Small condylomata acuminata are easily diagnosed clinically and are not often difficult to treat. Giant condylomata, however, can pose real problems in diagnosis and treatment. They must be distinguished from verrucous carcinomas or giant condylomata with squamous malignant change. Large biopsy specimens that include the stroma are necessary in order to make the correct diagnosis, since these entities have somewhat similar histologic features. Treatment should be surgical because radiation and podophyllum have both proved to be of little benefit. Surgical removal also allows excellent pathologic study to determine the presence of squamous malignant change or verrucous carcinoma.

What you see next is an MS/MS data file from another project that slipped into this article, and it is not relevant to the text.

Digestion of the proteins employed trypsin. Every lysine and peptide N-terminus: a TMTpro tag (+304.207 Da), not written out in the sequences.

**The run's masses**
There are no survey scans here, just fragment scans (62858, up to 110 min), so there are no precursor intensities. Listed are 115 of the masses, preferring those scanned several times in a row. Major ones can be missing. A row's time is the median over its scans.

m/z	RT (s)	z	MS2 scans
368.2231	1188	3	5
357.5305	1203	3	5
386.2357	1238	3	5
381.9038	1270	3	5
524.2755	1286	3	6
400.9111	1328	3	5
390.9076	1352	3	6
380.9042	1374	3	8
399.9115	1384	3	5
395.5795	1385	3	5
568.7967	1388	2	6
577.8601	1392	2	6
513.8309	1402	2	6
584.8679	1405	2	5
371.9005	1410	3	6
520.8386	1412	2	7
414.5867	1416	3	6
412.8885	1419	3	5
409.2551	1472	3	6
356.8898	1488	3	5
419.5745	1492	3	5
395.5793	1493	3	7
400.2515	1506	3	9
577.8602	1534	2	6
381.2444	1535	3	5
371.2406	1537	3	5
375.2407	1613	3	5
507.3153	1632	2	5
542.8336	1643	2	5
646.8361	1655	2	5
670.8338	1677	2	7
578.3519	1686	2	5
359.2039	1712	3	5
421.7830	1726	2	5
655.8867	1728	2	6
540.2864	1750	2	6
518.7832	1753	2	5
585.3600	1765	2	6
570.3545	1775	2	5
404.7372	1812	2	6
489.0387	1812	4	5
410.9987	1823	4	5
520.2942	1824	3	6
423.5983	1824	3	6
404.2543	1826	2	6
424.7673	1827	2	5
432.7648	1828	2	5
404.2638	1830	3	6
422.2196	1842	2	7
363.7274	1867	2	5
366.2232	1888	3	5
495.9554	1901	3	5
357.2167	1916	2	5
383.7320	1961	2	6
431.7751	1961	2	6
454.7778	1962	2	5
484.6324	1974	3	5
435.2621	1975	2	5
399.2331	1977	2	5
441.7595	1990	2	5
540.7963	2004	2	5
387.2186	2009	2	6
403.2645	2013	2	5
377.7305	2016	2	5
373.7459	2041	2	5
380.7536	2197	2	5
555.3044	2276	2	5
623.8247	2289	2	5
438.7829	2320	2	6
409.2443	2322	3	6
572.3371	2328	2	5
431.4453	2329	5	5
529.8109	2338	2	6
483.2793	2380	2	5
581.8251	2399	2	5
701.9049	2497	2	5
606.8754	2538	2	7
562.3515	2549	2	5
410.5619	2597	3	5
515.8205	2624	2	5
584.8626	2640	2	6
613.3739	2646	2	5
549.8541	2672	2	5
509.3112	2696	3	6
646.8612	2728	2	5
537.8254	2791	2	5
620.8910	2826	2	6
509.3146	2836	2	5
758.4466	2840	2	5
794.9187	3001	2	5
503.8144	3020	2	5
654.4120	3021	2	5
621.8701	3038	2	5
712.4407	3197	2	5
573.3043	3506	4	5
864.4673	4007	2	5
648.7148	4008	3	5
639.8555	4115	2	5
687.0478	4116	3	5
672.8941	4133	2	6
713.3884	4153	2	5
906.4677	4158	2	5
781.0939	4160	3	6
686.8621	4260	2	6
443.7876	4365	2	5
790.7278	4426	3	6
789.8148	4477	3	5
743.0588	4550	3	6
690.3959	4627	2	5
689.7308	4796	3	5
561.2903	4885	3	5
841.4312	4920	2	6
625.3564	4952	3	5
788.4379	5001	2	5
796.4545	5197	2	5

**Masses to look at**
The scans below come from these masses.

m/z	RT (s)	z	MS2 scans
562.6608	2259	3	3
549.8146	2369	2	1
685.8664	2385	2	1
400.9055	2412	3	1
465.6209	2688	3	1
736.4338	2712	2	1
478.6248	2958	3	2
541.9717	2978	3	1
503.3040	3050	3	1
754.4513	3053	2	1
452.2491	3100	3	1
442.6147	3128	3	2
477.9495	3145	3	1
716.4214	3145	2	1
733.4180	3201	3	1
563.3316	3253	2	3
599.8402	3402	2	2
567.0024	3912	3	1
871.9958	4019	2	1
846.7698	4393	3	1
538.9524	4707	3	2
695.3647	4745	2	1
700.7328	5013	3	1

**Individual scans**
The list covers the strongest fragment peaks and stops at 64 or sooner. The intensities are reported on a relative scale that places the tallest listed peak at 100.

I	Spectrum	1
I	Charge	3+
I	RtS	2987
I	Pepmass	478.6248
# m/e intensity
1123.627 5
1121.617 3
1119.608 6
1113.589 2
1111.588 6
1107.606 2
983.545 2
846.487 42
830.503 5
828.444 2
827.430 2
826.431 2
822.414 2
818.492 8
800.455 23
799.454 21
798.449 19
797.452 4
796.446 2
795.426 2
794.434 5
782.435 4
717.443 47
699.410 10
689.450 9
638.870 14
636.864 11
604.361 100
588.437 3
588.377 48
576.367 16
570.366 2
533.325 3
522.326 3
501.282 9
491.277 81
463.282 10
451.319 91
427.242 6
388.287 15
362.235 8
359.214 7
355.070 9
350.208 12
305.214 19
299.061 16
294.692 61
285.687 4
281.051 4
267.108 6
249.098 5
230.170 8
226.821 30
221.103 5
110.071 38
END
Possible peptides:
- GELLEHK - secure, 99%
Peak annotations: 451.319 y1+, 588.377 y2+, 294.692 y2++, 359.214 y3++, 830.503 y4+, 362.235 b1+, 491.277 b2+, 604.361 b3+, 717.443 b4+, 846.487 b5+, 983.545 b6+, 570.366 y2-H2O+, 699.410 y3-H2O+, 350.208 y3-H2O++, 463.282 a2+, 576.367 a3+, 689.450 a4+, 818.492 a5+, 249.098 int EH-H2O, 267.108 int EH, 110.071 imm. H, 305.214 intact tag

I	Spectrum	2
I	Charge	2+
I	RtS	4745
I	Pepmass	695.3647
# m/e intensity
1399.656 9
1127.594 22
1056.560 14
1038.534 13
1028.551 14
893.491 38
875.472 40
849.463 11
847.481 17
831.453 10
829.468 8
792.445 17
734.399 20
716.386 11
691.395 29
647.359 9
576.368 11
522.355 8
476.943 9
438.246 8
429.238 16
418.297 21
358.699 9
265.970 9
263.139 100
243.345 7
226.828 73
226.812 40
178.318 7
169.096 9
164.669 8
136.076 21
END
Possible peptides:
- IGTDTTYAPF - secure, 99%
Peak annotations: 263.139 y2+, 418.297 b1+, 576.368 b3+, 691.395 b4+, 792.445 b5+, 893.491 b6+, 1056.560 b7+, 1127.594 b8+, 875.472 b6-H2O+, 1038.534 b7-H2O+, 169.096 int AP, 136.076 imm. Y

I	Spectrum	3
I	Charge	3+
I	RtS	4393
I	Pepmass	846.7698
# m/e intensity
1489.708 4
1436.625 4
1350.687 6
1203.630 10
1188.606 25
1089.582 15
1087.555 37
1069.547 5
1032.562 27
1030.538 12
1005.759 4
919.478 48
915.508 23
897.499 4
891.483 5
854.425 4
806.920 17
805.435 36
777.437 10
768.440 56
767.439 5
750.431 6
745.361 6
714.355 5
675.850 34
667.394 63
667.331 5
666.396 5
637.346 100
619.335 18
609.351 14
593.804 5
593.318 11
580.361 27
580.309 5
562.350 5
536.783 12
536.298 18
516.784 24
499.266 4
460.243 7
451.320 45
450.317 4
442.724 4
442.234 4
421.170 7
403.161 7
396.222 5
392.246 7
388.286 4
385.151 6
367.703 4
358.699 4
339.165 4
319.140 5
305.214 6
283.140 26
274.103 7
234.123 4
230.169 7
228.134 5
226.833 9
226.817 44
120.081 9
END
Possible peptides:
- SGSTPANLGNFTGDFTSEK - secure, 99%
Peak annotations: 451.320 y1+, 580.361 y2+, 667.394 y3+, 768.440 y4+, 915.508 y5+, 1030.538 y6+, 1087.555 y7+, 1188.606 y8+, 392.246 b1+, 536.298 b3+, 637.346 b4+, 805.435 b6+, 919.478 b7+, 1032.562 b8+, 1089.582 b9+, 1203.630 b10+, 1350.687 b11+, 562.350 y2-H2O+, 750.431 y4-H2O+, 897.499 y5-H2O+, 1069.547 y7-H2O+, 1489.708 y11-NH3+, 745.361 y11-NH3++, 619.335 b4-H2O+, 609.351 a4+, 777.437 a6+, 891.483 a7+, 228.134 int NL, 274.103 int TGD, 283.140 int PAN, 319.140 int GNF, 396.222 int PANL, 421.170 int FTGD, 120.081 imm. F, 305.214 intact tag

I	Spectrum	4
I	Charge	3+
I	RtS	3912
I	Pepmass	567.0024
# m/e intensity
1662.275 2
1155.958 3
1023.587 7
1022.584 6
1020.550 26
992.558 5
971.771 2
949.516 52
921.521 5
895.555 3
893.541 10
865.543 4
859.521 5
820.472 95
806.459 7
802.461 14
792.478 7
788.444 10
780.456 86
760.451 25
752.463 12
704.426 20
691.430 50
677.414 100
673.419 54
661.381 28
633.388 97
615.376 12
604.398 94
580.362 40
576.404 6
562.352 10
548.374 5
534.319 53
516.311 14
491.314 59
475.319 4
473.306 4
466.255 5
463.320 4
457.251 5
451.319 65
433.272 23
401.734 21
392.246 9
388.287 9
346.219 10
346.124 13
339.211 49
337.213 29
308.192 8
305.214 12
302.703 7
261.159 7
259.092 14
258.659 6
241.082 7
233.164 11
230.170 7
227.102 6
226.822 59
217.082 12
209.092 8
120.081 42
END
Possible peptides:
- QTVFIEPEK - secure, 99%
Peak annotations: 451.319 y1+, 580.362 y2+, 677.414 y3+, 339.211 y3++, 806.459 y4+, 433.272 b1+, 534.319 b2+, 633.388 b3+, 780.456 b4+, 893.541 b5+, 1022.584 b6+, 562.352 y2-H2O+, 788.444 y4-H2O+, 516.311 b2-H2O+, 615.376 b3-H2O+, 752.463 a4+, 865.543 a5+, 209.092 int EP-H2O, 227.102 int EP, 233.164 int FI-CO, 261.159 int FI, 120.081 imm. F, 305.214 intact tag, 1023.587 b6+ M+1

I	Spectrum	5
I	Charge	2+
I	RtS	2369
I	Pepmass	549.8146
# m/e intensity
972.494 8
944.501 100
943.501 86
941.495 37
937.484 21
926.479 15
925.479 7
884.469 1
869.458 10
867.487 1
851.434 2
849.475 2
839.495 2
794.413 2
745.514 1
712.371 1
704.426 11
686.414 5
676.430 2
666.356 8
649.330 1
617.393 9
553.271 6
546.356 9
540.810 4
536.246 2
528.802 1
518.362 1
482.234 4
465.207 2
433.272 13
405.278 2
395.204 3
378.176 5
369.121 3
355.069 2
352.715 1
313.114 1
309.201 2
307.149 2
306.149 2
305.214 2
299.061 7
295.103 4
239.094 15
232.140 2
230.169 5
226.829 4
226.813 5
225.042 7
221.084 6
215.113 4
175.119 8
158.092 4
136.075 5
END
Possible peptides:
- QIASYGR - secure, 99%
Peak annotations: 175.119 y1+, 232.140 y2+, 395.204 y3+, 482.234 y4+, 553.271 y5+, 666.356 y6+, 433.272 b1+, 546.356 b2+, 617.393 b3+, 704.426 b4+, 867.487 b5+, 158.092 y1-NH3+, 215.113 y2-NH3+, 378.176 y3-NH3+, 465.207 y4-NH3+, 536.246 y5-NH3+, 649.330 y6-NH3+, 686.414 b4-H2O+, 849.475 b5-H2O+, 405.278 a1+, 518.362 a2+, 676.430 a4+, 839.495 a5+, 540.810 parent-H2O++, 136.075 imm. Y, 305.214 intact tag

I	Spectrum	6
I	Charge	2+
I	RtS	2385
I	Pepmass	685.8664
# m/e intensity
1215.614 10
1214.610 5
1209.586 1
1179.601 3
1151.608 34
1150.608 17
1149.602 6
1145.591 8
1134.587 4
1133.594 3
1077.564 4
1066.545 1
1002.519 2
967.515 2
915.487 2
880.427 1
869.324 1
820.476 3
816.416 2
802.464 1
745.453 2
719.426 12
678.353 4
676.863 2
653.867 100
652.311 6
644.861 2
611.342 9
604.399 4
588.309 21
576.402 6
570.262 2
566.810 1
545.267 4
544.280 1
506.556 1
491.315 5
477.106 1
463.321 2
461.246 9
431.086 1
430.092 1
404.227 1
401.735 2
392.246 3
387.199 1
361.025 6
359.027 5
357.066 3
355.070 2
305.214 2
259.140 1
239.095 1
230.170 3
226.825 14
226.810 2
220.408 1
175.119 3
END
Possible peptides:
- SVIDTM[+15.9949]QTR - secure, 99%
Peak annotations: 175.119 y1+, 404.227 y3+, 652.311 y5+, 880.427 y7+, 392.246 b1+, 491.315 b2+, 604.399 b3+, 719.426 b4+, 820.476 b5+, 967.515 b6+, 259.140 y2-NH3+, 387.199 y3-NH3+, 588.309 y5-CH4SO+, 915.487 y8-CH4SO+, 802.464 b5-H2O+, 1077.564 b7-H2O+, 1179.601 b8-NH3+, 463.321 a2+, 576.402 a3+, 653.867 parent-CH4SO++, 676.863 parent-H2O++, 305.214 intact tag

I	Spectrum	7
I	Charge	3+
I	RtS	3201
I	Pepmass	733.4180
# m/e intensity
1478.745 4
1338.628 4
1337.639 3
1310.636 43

ASJC Scopus subject areas
- Obstetrics and Gynecology